30 YEARS AND GOING STRONG
UNIVERSITY OF CALGARY TRIATHLON CLUB
The University of Calgary Triathlon Club (UCTC) is the longest serving active triathlon club in Canada. It was founded in the fall of 1985 by Mark Hlady after he returned from the 1984 Ironman World Championship in Hawaii, which he entered and completed on just three weeks of training. Equally exhausted and inspired, he returned to Calgary with a clear intention to promote the new sport of triathlon.
In its first year, the UCTC consisted of about 20 people, most of whom were swim club parents looking to try a new adventure. Triathlon began to assert itself as a bona fide sport at around this time and many athletes, including many from a road running background and swimming, began to embrace the unique challenges of multisport training and racing. The UCTC club grew quickly, doubling in size in its second year. The club continued to blossom and today it is home to athletes from all backgrounds and walks of life, from first-timers through to national team athletes.
In the early days, Hlady offered rudimentary advice on equipment, training plans, nutrition and how best to weave these ingredients together for successful racing.
“There were a few low-key triathlons cropping up across Alberta and UCTC athletes raced them, as well as the Kelowna Apple Triathlon in B.C. for Olympic distance athletes, and for long-course titans Ironman Canada on the iconic Penticton course,” explains Hlady.
In the early 1990s the club celebrated success with athletes such as Terri Smith-ross, who finished on the podium racing against the finest short-course females in the world, along with Marc Becker, who used his biking prowess to garner several 9-hour Ironman finishes, putting him amongst the top group of Penticton finishers.
Over the last 30 years the club has hosted numerous races and incorporated many different types of training workouts based within the University of Calgary grounds. The pool at the university is one of only three 50-m pools in the city and is used three times per week by the club.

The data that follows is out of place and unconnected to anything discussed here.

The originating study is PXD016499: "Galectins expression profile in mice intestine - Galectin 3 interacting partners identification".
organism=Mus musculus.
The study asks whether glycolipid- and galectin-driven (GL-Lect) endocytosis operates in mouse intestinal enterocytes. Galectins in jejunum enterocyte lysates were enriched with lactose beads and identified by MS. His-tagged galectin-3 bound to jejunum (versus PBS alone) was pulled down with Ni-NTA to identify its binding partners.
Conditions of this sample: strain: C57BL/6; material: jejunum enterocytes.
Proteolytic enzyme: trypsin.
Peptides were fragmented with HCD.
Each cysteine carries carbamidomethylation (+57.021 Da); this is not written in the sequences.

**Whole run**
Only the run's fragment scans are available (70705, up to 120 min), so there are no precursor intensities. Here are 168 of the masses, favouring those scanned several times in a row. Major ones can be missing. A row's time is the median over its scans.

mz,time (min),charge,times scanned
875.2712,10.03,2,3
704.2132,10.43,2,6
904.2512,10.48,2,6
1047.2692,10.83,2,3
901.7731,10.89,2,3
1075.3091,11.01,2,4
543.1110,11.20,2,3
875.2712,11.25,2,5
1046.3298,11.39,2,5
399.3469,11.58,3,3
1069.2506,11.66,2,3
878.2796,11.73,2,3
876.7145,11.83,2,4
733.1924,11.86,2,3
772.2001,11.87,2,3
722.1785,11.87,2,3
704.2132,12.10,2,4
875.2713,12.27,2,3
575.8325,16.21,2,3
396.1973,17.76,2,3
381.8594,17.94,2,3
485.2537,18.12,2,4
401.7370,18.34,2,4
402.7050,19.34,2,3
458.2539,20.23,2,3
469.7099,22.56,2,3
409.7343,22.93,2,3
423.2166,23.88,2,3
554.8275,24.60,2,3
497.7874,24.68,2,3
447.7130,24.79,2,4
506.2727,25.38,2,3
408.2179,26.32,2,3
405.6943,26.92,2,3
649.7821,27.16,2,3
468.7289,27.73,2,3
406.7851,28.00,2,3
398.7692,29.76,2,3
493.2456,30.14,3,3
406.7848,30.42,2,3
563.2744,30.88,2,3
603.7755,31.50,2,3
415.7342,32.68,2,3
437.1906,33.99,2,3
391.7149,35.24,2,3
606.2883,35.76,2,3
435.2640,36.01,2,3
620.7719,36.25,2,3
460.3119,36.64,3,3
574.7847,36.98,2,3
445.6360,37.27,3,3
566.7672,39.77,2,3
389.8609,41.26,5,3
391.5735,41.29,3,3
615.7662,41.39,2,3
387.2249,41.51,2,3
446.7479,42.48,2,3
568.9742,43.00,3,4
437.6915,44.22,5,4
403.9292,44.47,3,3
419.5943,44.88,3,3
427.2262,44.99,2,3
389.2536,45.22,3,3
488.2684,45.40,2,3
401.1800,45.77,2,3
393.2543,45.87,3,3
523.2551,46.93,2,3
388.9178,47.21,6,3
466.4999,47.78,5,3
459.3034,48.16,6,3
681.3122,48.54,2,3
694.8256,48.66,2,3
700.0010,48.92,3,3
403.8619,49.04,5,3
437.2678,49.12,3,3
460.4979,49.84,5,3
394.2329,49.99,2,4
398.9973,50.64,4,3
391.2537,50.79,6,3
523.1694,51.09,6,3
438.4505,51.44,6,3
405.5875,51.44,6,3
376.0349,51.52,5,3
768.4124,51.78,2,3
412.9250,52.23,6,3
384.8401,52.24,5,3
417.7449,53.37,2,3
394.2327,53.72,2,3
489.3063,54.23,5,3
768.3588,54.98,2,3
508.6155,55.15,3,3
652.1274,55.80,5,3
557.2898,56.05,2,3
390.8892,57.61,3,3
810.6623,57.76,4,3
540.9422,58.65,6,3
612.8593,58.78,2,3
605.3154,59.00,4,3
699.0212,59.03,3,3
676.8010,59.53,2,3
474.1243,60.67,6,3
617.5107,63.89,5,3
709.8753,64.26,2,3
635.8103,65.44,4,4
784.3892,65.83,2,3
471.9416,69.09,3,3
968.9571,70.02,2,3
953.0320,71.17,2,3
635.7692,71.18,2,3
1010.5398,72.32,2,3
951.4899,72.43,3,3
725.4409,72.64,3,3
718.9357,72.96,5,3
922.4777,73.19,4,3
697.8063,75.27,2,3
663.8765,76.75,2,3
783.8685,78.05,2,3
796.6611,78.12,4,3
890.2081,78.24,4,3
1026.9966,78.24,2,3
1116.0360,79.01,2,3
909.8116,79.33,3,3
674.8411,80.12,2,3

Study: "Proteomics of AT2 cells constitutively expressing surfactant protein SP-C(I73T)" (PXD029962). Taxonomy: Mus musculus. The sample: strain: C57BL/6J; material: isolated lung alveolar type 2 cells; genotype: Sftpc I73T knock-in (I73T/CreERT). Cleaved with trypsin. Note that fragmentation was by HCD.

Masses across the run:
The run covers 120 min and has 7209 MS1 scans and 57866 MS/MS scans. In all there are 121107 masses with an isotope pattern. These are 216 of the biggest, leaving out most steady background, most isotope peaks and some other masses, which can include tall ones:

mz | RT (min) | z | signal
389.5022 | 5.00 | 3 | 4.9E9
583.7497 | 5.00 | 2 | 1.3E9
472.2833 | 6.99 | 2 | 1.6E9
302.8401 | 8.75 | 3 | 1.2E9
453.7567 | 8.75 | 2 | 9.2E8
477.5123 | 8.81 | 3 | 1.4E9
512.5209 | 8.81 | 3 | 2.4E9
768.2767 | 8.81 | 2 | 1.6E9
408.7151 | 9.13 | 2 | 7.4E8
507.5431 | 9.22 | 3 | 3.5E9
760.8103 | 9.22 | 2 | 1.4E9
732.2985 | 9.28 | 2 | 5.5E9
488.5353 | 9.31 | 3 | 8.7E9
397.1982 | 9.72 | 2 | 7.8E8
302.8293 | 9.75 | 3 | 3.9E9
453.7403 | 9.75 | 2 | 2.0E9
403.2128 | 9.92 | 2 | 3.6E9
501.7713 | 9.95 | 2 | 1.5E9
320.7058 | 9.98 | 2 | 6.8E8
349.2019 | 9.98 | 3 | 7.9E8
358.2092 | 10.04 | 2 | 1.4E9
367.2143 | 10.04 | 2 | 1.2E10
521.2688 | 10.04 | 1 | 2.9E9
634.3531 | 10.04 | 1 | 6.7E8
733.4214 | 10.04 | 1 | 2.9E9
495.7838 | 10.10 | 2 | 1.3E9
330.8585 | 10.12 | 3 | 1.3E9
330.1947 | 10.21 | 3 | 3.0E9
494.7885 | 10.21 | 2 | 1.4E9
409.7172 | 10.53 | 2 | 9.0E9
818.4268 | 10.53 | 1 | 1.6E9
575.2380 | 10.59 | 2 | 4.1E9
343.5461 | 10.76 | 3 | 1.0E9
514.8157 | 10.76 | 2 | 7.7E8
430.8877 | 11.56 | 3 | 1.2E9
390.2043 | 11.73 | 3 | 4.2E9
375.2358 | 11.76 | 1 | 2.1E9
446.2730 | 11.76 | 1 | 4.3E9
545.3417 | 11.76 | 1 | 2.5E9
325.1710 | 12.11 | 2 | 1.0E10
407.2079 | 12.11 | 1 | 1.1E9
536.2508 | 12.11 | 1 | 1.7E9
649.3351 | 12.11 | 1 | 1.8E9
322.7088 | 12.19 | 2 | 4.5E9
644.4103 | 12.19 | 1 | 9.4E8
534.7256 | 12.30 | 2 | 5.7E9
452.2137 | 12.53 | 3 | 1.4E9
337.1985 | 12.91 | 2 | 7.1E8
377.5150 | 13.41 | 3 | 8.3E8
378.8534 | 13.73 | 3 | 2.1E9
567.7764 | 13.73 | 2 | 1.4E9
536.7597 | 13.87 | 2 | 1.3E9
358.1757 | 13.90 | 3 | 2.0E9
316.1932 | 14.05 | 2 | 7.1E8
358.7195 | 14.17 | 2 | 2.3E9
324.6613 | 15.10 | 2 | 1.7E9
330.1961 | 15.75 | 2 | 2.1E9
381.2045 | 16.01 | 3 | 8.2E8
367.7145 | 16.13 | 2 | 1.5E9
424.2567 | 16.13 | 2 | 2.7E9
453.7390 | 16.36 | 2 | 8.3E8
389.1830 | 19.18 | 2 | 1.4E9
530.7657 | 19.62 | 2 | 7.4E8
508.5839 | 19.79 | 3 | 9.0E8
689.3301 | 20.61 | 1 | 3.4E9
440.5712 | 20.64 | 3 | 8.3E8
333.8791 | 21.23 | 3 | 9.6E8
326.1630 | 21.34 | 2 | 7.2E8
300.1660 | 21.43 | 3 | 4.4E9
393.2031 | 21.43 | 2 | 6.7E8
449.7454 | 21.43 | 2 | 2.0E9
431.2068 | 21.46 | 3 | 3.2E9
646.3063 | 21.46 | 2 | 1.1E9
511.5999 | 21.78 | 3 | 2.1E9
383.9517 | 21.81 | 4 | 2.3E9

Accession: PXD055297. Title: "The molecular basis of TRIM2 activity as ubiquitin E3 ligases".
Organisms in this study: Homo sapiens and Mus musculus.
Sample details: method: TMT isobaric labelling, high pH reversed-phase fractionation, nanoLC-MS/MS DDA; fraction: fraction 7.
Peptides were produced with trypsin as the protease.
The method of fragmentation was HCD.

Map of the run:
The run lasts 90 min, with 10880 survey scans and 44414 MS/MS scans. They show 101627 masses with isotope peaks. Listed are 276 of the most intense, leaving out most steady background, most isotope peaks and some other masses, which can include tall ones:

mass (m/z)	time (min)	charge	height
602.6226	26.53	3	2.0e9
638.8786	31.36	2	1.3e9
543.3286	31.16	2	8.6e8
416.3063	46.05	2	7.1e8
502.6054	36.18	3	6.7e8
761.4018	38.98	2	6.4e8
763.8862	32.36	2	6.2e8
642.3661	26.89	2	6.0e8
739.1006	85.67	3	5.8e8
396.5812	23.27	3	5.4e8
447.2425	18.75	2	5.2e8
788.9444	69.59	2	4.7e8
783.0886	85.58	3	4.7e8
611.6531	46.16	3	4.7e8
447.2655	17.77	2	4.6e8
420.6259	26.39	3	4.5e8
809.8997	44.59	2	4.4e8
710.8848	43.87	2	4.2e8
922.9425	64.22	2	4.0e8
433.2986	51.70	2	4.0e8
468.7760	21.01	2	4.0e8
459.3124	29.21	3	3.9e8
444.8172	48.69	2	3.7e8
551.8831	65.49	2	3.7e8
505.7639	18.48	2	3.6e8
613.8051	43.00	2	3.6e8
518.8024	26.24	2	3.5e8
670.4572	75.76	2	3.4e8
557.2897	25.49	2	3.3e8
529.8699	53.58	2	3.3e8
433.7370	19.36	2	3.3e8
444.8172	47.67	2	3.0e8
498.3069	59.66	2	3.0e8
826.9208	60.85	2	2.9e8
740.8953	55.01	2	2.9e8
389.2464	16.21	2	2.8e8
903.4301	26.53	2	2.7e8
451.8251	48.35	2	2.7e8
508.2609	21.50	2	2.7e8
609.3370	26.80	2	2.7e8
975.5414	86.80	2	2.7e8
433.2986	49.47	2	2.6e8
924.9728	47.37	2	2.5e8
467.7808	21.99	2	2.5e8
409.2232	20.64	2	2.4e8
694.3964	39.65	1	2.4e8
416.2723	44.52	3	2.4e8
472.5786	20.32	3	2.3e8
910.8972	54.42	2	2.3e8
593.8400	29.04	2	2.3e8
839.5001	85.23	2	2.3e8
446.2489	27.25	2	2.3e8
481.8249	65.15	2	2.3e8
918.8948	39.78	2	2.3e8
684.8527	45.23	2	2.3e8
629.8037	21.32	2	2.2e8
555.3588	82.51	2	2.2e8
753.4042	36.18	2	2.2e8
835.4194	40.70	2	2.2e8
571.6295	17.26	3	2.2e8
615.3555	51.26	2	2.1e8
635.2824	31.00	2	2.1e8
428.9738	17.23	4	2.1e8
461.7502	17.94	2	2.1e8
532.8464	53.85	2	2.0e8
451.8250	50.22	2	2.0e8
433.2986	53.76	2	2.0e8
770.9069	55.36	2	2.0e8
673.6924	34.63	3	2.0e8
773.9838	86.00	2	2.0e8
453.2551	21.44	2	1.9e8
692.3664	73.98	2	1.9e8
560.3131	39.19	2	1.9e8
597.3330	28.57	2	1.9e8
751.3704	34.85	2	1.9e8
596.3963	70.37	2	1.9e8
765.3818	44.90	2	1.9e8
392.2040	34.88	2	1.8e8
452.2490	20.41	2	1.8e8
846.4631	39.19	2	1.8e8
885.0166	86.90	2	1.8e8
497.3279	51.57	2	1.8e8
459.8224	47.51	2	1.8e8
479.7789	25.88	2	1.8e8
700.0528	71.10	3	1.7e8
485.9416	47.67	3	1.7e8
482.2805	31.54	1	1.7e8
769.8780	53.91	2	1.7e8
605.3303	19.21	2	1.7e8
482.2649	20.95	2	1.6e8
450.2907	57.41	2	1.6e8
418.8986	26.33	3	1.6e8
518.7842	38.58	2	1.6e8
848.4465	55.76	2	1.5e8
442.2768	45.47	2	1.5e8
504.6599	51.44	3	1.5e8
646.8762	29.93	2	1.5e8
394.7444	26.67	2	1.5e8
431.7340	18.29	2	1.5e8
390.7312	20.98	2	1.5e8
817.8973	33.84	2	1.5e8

“With two coaches on pool deck, the pool is typically run with the beginners training from the shallow end, working primarily on technique and some base fitness, while the more advanced swimmers utilize the deep end for applicable warm-up, warm-down, drills and main sets,” Hlady says. At the end of each swim workout, a short core strengthening session is held on pool deck.
Training in all three disciplines is based on a 12-week macro cycle. This encompasses three weeks for build-up, focusing on technique and base fitness, then three weeks of endurance training aimed at learning to hold solid technique while swimming, biking and running at higher aerobic levels. Then there’s a three-week strength and power phase geared toward challenging anaerobic threshold and focusing on holding good form while fatigued.
“The last three-week cycle is speed,” explains Hlady, “where we work above anaerobic threshold on speed sets in all three disciplines. If you want to be a faster swimmer, biker and runner, you must train at high intensity levels that allow you to then back off and hold faster pace times for your races at high aerobic levels.” Given the frigid outdoor temperatures during the winter, much of the bike training is performed indoors on stationary trainers or exercise bikes ideally located at one corner of a 200 m running track. “It’s perfect for brick sessions,” says Hlady. “On Monday and Wednesday nights we do a bike/run brick incorporating the bikes and the track. On Sundays, weather permitting we ride 2.5 to 3 hours outdoors, or indoors if need be, often alternating 30 minutes of ride time with 5 to 10 minutes of basic plyometrics.” Breaking up the ride is an innovative approach that has proven its value in terms of athlete comfortability, flexibility and longevity. The club also uses a mid-week brick session as a central element to their training. This 1.5 to two-hour session is broken up into 10- to 15-minute stationary bike intervals followed by a 400-m to 1-km track run.
“We might decide to run hard off the bike, or [work at a] steady pace at the outset and work into a fast-finish 1k run,” explains Hlady. “It depends on where we are at in our training cycle as to what type of workout we employ.”
In 2016, the club is directing its attention toward its youth program.
“I am excited to work with our youth to instill in them the joys of being fit and knowledgeable about training and racing triathlon,” says Hlady.
Beyond that, in 2017, the UCTC plans to work with the Alberta Triathlon Association to host a June sprint and Olympic distance event in Calgary.
Kerry Hale is a triathlete and freelance writer from the Comox Valley.